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Title: Türchen 07: Magento 2 API - where to start and what has changed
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Date: 2016-12-07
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Tags: adventskalender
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Author: andra-lungu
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Text:
Before digging into the Magento 2 API, let’s see a bit of API’s history in Magento 1 just to see the improvements. Usually when we need to deal with APIs there are 3 main answers we look for:
- Where is the documentation
- What kind of authentication is in place
- Which protocols are being used
Magento 1 at the beginning supported XML-RPC and SOAPv1, later on SOAPv2 starting from 1.3, with WS-I compliance starting from 1.6. REST was added just lately with 1.7 but with reduced functionality than others. It’s safe to say that it wasn’t the best feature in place.
For those curious the current documentation is available here:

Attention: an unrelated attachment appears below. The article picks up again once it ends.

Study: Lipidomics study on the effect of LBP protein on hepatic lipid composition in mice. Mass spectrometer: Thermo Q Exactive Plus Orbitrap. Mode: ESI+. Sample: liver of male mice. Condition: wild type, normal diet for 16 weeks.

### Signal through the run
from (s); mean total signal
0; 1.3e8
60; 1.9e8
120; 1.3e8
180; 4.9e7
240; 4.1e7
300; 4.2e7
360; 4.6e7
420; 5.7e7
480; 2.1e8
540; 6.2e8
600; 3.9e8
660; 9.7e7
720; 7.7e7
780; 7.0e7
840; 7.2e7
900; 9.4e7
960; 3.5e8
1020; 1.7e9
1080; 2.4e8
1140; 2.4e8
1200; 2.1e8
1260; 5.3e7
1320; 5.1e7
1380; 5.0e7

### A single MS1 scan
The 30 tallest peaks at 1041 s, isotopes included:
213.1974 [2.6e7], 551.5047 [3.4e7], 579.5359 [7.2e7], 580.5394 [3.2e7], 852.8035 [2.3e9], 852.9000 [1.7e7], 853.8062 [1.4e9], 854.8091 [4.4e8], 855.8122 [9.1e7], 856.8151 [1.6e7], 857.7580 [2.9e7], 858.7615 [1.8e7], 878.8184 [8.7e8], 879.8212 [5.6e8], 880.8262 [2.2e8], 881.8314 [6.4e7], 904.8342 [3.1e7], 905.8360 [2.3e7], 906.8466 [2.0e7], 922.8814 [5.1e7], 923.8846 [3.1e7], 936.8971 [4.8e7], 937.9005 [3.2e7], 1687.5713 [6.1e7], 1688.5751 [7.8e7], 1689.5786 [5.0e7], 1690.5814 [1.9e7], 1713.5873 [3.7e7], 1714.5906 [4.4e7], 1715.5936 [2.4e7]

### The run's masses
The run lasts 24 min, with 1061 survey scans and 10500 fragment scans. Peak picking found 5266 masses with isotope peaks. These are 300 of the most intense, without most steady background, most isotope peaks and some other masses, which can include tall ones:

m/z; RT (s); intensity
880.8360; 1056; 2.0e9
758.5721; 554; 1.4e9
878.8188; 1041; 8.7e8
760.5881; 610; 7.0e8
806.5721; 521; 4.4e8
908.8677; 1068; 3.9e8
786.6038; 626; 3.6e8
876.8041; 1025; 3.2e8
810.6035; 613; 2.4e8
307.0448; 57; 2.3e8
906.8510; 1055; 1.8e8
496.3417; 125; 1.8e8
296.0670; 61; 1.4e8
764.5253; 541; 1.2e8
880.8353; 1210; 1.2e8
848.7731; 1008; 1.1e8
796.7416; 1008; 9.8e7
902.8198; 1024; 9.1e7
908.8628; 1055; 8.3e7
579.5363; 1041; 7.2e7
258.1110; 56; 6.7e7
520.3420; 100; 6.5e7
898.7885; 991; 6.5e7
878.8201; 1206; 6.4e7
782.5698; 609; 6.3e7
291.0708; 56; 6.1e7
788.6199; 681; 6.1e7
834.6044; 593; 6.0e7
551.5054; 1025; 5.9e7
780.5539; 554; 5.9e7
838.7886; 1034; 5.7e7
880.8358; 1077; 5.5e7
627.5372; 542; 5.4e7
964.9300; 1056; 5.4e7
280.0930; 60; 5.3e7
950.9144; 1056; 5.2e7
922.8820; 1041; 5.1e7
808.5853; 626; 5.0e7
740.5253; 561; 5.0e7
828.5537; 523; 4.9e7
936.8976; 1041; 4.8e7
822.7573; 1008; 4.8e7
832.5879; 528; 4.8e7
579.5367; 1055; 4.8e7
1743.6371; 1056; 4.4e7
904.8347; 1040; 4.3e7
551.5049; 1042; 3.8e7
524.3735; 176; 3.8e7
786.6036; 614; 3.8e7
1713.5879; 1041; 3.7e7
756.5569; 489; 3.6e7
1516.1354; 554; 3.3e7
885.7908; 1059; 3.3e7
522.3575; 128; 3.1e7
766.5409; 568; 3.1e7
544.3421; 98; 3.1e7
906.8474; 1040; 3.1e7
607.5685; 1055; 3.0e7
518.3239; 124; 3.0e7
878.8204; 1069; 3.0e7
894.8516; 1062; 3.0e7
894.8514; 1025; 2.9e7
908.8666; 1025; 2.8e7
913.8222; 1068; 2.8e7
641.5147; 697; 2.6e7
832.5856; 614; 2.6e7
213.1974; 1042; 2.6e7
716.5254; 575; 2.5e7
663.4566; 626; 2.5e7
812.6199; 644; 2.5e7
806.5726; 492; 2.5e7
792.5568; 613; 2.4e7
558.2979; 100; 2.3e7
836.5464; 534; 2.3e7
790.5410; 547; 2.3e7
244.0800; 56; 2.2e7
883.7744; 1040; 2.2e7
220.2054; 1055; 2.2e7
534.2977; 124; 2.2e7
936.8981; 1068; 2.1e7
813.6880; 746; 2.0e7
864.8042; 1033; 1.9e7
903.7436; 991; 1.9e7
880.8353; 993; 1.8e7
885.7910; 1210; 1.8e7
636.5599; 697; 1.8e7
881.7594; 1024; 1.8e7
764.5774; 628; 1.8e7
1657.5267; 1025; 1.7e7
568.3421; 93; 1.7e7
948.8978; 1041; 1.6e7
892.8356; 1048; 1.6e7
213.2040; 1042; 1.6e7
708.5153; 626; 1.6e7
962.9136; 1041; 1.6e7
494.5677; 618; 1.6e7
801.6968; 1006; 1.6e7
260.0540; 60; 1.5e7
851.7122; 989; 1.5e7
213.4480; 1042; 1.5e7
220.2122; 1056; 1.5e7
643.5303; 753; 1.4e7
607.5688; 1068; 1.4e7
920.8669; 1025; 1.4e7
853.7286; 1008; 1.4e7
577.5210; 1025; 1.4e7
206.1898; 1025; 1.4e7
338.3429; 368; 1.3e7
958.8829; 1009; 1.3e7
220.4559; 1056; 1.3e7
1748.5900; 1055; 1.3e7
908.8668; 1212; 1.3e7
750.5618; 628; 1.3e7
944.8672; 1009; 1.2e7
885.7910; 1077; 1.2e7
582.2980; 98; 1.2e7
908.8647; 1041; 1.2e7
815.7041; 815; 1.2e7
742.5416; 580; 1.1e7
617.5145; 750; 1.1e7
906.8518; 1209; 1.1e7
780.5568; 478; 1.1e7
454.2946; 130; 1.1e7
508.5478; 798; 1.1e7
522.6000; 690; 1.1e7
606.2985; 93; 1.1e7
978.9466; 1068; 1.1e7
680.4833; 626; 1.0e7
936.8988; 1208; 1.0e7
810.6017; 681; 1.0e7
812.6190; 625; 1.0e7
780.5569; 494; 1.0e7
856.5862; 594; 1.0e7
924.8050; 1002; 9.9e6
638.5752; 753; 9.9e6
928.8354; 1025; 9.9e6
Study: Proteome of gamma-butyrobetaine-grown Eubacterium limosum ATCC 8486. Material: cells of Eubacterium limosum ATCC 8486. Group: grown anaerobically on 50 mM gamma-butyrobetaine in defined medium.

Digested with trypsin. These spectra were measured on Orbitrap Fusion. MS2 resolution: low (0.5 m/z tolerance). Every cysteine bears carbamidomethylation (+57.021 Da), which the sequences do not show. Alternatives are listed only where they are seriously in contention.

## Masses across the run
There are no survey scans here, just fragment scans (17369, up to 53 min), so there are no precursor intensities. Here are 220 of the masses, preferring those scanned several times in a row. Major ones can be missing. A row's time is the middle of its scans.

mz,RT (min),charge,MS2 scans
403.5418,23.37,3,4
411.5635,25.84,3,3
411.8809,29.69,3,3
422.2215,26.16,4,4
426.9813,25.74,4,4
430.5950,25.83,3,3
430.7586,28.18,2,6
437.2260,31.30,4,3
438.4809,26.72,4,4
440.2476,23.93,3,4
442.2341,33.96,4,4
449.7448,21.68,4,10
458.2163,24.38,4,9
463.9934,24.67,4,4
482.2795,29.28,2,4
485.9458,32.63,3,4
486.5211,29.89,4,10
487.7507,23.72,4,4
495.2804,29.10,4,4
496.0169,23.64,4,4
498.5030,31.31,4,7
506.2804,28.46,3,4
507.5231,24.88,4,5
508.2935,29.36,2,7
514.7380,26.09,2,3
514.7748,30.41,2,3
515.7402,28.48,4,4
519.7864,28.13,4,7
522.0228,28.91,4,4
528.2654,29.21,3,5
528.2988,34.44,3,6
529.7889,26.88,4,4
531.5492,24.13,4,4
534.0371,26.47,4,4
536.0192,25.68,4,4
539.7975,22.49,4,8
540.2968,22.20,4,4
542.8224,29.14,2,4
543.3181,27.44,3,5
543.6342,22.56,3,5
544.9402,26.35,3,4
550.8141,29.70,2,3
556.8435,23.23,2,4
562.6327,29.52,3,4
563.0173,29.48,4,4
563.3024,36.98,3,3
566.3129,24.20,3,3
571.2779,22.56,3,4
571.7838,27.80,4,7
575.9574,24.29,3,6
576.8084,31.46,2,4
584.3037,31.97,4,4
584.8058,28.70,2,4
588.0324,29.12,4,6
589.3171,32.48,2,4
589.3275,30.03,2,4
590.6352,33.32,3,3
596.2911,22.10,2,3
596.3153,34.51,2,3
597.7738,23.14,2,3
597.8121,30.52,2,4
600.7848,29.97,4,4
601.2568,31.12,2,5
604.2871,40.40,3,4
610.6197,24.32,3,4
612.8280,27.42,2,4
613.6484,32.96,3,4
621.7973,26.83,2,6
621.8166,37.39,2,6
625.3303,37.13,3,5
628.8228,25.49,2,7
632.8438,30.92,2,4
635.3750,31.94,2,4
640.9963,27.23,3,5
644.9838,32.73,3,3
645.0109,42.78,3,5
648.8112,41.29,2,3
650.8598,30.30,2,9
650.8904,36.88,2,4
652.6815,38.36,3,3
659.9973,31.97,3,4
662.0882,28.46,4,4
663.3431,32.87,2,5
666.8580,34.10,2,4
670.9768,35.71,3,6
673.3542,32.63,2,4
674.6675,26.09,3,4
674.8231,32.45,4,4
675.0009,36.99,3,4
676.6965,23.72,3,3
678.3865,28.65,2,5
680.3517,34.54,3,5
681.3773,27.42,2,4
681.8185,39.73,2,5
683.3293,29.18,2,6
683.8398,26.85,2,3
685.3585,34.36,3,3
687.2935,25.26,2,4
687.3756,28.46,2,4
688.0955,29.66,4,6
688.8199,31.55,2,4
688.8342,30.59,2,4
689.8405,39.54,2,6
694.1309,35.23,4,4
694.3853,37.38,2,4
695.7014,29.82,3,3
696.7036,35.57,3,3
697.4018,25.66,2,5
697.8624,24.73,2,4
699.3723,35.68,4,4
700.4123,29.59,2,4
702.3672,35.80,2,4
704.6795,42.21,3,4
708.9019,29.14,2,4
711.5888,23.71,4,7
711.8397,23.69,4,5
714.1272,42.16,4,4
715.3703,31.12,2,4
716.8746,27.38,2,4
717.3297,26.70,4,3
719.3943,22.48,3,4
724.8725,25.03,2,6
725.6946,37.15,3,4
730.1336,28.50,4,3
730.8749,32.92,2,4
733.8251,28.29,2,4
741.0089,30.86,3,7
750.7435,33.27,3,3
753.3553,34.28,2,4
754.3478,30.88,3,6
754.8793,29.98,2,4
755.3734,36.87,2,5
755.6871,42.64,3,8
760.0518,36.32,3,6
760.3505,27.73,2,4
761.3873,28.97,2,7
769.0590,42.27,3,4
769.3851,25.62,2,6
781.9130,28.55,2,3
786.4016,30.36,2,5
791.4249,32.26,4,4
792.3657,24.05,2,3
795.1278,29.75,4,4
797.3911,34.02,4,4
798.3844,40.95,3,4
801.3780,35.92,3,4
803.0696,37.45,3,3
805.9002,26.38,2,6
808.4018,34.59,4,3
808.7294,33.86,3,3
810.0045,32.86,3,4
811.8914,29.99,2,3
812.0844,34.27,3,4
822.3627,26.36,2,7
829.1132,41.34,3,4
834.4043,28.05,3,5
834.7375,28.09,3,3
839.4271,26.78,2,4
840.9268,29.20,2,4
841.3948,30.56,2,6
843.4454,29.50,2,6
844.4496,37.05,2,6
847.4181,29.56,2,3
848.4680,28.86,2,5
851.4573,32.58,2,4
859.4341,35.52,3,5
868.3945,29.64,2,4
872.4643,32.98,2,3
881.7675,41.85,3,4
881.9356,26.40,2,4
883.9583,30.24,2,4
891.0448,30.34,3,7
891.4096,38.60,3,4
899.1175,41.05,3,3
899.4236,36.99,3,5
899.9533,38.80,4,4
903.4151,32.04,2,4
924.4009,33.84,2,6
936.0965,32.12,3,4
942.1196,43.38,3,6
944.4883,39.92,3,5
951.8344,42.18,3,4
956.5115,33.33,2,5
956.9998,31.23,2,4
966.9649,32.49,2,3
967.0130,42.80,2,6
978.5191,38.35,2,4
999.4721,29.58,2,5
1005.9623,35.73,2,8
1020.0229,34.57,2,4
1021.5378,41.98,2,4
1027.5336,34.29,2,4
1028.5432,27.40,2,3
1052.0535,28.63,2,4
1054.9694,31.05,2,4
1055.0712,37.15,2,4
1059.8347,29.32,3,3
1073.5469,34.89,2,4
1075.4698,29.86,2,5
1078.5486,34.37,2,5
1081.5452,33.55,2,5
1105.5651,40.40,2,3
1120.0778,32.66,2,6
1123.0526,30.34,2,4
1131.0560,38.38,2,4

- http://devdocs.magento.com/guides/m1x/api/soap/introduction.html
- http://devdocs.magento.com/guides/m1x/api/rest-api-index.html
We saw protocols and documentation, the only left topic is authentication. In Magento 1 we created api users with assigned roles that determined which api were available to that specific user, pretty much like we would do for normal backend user. The other option and preferred was using 3-legged OAuth 1.0a but only available for rest api.
How these three aspects changed in Magento 2?
Let’s start with an easy one. The documentation or better said your starting point is http://devdocs.magento.com/guides/v2.0/get-started/bk-get-started-api.html
As we go through, the biggest change we find is that both SOAP and REST protocols expose the same functionality thus you can choose the one that best fits your needs. Later on we will find out how this is possible and what is the fun part.
Regarding the type of authentication we have available the following ones:
- Tokens suggested for mobile applications
- Session based suggested for javascript based widgets
- OAuth 1.0a 2-legged suggested for third-party applications
Let’s see how each one works in more details.